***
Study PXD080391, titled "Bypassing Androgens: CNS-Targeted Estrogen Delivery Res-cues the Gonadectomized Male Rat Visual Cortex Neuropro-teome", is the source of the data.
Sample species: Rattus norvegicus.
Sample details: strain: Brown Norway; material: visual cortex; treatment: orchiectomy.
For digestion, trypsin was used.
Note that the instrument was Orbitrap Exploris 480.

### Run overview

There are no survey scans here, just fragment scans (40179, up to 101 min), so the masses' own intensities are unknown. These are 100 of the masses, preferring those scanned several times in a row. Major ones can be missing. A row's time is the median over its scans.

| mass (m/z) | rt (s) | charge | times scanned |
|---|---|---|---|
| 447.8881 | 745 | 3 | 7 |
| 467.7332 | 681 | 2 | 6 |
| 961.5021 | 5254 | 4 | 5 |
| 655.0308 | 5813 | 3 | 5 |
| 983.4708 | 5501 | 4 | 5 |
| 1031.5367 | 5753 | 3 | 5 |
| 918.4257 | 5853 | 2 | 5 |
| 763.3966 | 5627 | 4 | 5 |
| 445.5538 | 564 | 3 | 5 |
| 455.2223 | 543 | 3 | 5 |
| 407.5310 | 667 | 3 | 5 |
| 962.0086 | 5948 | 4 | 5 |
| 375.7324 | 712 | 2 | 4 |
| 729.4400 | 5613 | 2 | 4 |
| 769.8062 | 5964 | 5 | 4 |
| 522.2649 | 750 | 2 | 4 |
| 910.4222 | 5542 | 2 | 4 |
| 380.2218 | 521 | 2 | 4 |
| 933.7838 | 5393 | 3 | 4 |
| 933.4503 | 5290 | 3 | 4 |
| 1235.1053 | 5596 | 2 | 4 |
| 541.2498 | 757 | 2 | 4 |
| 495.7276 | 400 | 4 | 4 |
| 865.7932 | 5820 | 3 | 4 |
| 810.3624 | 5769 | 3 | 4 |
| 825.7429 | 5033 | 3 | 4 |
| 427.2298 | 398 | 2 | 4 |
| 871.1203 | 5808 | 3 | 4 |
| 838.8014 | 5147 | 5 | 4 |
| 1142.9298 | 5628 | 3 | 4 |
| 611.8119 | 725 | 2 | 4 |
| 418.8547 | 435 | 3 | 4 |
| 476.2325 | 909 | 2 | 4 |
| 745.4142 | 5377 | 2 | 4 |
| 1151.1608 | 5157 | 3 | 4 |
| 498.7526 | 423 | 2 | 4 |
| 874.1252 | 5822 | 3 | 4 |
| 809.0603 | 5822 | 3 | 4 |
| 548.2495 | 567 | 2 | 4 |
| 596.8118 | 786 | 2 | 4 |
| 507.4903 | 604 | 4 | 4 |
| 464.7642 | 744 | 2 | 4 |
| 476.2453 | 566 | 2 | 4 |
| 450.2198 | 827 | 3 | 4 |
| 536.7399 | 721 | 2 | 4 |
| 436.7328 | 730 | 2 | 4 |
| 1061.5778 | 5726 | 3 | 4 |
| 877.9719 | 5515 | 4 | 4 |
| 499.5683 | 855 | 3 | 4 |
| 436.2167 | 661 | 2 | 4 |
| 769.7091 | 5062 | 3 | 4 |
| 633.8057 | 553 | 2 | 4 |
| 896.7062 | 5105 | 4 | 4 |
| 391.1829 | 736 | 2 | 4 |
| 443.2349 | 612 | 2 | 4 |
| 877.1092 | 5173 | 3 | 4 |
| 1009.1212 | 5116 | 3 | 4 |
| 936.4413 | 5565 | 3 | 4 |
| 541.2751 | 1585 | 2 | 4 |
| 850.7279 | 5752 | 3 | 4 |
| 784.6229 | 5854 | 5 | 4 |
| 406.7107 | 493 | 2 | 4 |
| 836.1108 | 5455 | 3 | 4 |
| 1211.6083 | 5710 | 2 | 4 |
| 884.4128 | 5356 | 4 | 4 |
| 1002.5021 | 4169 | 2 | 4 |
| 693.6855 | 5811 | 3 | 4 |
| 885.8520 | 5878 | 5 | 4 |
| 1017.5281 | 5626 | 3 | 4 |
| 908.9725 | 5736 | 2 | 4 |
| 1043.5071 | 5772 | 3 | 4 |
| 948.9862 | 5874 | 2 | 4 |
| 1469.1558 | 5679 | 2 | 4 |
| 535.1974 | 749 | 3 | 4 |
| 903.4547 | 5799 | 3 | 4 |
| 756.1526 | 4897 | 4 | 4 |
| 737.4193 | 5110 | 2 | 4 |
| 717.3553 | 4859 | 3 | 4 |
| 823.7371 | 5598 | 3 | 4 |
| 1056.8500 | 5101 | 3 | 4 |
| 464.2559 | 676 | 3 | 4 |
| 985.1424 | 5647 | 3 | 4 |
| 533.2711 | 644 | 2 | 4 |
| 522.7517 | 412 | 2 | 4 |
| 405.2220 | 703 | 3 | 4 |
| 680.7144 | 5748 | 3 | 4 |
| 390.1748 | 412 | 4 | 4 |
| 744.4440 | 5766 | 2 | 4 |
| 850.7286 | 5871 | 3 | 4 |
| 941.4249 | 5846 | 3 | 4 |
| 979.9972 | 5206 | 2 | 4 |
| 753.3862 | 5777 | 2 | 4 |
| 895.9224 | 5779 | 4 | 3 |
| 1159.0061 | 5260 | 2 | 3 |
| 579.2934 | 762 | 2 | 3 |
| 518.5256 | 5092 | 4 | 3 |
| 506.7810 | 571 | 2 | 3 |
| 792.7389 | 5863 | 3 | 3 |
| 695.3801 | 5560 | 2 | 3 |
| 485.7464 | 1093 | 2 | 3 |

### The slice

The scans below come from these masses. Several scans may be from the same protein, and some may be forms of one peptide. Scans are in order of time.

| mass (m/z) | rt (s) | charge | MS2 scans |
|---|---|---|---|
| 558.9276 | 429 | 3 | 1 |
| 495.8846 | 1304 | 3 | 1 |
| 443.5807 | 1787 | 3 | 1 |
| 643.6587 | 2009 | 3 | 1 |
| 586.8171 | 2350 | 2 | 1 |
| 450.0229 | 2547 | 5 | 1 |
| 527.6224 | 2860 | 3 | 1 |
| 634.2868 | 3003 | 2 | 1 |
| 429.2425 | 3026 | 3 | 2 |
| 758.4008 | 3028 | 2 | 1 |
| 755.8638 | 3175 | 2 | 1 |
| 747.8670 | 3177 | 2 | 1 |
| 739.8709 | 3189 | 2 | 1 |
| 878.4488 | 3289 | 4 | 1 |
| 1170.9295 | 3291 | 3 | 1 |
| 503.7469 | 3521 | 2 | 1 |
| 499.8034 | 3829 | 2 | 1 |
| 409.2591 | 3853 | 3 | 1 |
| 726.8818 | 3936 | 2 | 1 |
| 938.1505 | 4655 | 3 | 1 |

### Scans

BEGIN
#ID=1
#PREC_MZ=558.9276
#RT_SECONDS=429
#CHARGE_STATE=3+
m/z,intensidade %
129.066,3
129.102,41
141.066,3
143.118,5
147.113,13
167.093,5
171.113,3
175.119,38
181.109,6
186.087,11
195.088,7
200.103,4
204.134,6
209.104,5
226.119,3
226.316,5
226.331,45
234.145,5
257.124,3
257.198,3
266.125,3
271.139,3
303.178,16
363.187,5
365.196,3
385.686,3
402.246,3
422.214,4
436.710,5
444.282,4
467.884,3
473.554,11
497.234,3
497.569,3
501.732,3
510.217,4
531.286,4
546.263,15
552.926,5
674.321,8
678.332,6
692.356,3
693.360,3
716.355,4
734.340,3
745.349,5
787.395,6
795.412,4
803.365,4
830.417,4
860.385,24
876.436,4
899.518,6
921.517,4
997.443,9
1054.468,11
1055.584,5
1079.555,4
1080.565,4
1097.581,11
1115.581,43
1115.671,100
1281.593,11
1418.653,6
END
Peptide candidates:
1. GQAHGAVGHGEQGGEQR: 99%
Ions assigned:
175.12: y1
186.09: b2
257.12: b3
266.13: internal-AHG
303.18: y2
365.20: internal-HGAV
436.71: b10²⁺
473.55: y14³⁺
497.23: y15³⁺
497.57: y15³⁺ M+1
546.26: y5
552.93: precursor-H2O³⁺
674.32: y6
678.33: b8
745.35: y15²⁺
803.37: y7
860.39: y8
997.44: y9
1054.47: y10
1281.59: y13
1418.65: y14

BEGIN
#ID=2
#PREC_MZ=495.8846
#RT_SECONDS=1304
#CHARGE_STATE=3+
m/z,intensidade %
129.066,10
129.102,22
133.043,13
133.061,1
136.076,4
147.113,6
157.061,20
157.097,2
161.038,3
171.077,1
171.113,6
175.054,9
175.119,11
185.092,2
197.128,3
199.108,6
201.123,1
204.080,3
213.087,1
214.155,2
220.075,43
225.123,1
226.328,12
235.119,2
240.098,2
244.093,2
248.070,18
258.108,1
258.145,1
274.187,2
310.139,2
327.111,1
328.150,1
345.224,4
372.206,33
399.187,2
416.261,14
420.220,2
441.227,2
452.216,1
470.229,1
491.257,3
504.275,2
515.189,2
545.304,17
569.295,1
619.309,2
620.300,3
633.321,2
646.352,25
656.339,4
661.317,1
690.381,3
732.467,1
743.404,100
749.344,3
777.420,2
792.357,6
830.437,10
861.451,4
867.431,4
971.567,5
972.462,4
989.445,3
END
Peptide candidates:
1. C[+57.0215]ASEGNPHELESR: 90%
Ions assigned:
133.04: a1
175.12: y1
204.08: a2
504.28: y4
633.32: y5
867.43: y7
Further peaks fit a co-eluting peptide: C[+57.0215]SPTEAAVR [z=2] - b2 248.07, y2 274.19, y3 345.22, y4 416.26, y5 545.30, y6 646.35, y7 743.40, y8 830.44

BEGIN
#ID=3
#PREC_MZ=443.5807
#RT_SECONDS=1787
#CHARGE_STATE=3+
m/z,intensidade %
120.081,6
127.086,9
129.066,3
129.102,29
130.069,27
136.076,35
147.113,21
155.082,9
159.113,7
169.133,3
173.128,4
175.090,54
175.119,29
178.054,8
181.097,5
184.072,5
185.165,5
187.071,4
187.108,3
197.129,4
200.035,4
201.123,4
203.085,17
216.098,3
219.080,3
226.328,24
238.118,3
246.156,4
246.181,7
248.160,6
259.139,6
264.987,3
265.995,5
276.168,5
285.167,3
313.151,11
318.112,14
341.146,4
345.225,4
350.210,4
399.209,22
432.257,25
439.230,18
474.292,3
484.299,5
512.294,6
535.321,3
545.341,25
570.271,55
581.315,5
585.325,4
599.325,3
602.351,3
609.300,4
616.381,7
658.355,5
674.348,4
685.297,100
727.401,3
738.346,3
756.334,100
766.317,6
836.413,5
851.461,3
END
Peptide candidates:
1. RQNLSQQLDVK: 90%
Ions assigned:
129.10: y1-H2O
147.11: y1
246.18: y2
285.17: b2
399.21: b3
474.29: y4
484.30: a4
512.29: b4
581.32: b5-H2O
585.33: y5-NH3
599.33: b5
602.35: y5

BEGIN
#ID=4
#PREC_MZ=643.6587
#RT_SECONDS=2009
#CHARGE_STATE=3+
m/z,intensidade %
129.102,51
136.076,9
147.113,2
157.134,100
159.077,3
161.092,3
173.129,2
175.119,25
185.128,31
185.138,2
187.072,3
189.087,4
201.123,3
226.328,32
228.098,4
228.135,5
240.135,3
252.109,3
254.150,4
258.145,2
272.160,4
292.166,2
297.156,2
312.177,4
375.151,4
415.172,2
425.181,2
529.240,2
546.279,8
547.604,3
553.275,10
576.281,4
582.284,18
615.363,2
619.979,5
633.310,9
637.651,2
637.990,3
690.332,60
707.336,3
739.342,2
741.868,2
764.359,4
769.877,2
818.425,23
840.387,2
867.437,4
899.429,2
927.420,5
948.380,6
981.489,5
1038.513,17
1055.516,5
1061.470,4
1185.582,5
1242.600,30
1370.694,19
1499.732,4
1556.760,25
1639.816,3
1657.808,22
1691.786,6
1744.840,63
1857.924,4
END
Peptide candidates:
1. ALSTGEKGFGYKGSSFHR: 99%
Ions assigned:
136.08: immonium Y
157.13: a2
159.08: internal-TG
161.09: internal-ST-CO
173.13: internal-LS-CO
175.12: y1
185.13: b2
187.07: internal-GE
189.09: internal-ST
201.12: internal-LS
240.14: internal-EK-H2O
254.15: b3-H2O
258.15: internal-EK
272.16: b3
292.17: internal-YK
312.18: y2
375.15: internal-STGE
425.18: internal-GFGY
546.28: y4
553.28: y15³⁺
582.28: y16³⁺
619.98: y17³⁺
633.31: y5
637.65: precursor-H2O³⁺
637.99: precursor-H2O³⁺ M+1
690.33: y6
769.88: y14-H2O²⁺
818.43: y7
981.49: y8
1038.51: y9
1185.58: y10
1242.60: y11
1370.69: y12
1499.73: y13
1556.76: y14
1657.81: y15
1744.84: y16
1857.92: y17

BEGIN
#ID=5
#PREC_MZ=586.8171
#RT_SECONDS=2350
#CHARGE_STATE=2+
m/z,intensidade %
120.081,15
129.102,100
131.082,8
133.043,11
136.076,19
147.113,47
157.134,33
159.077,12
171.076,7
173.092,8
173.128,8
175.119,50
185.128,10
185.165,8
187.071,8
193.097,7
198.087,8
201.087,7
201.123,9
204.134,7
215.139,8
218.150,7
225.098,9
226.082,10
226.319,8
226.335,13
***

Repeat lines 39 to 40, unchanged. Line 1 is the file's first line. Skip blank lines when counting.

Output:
| 1142.9298 | 5628 | 3 | 4 |
| 611.8119 | 725 | 2 | 4 |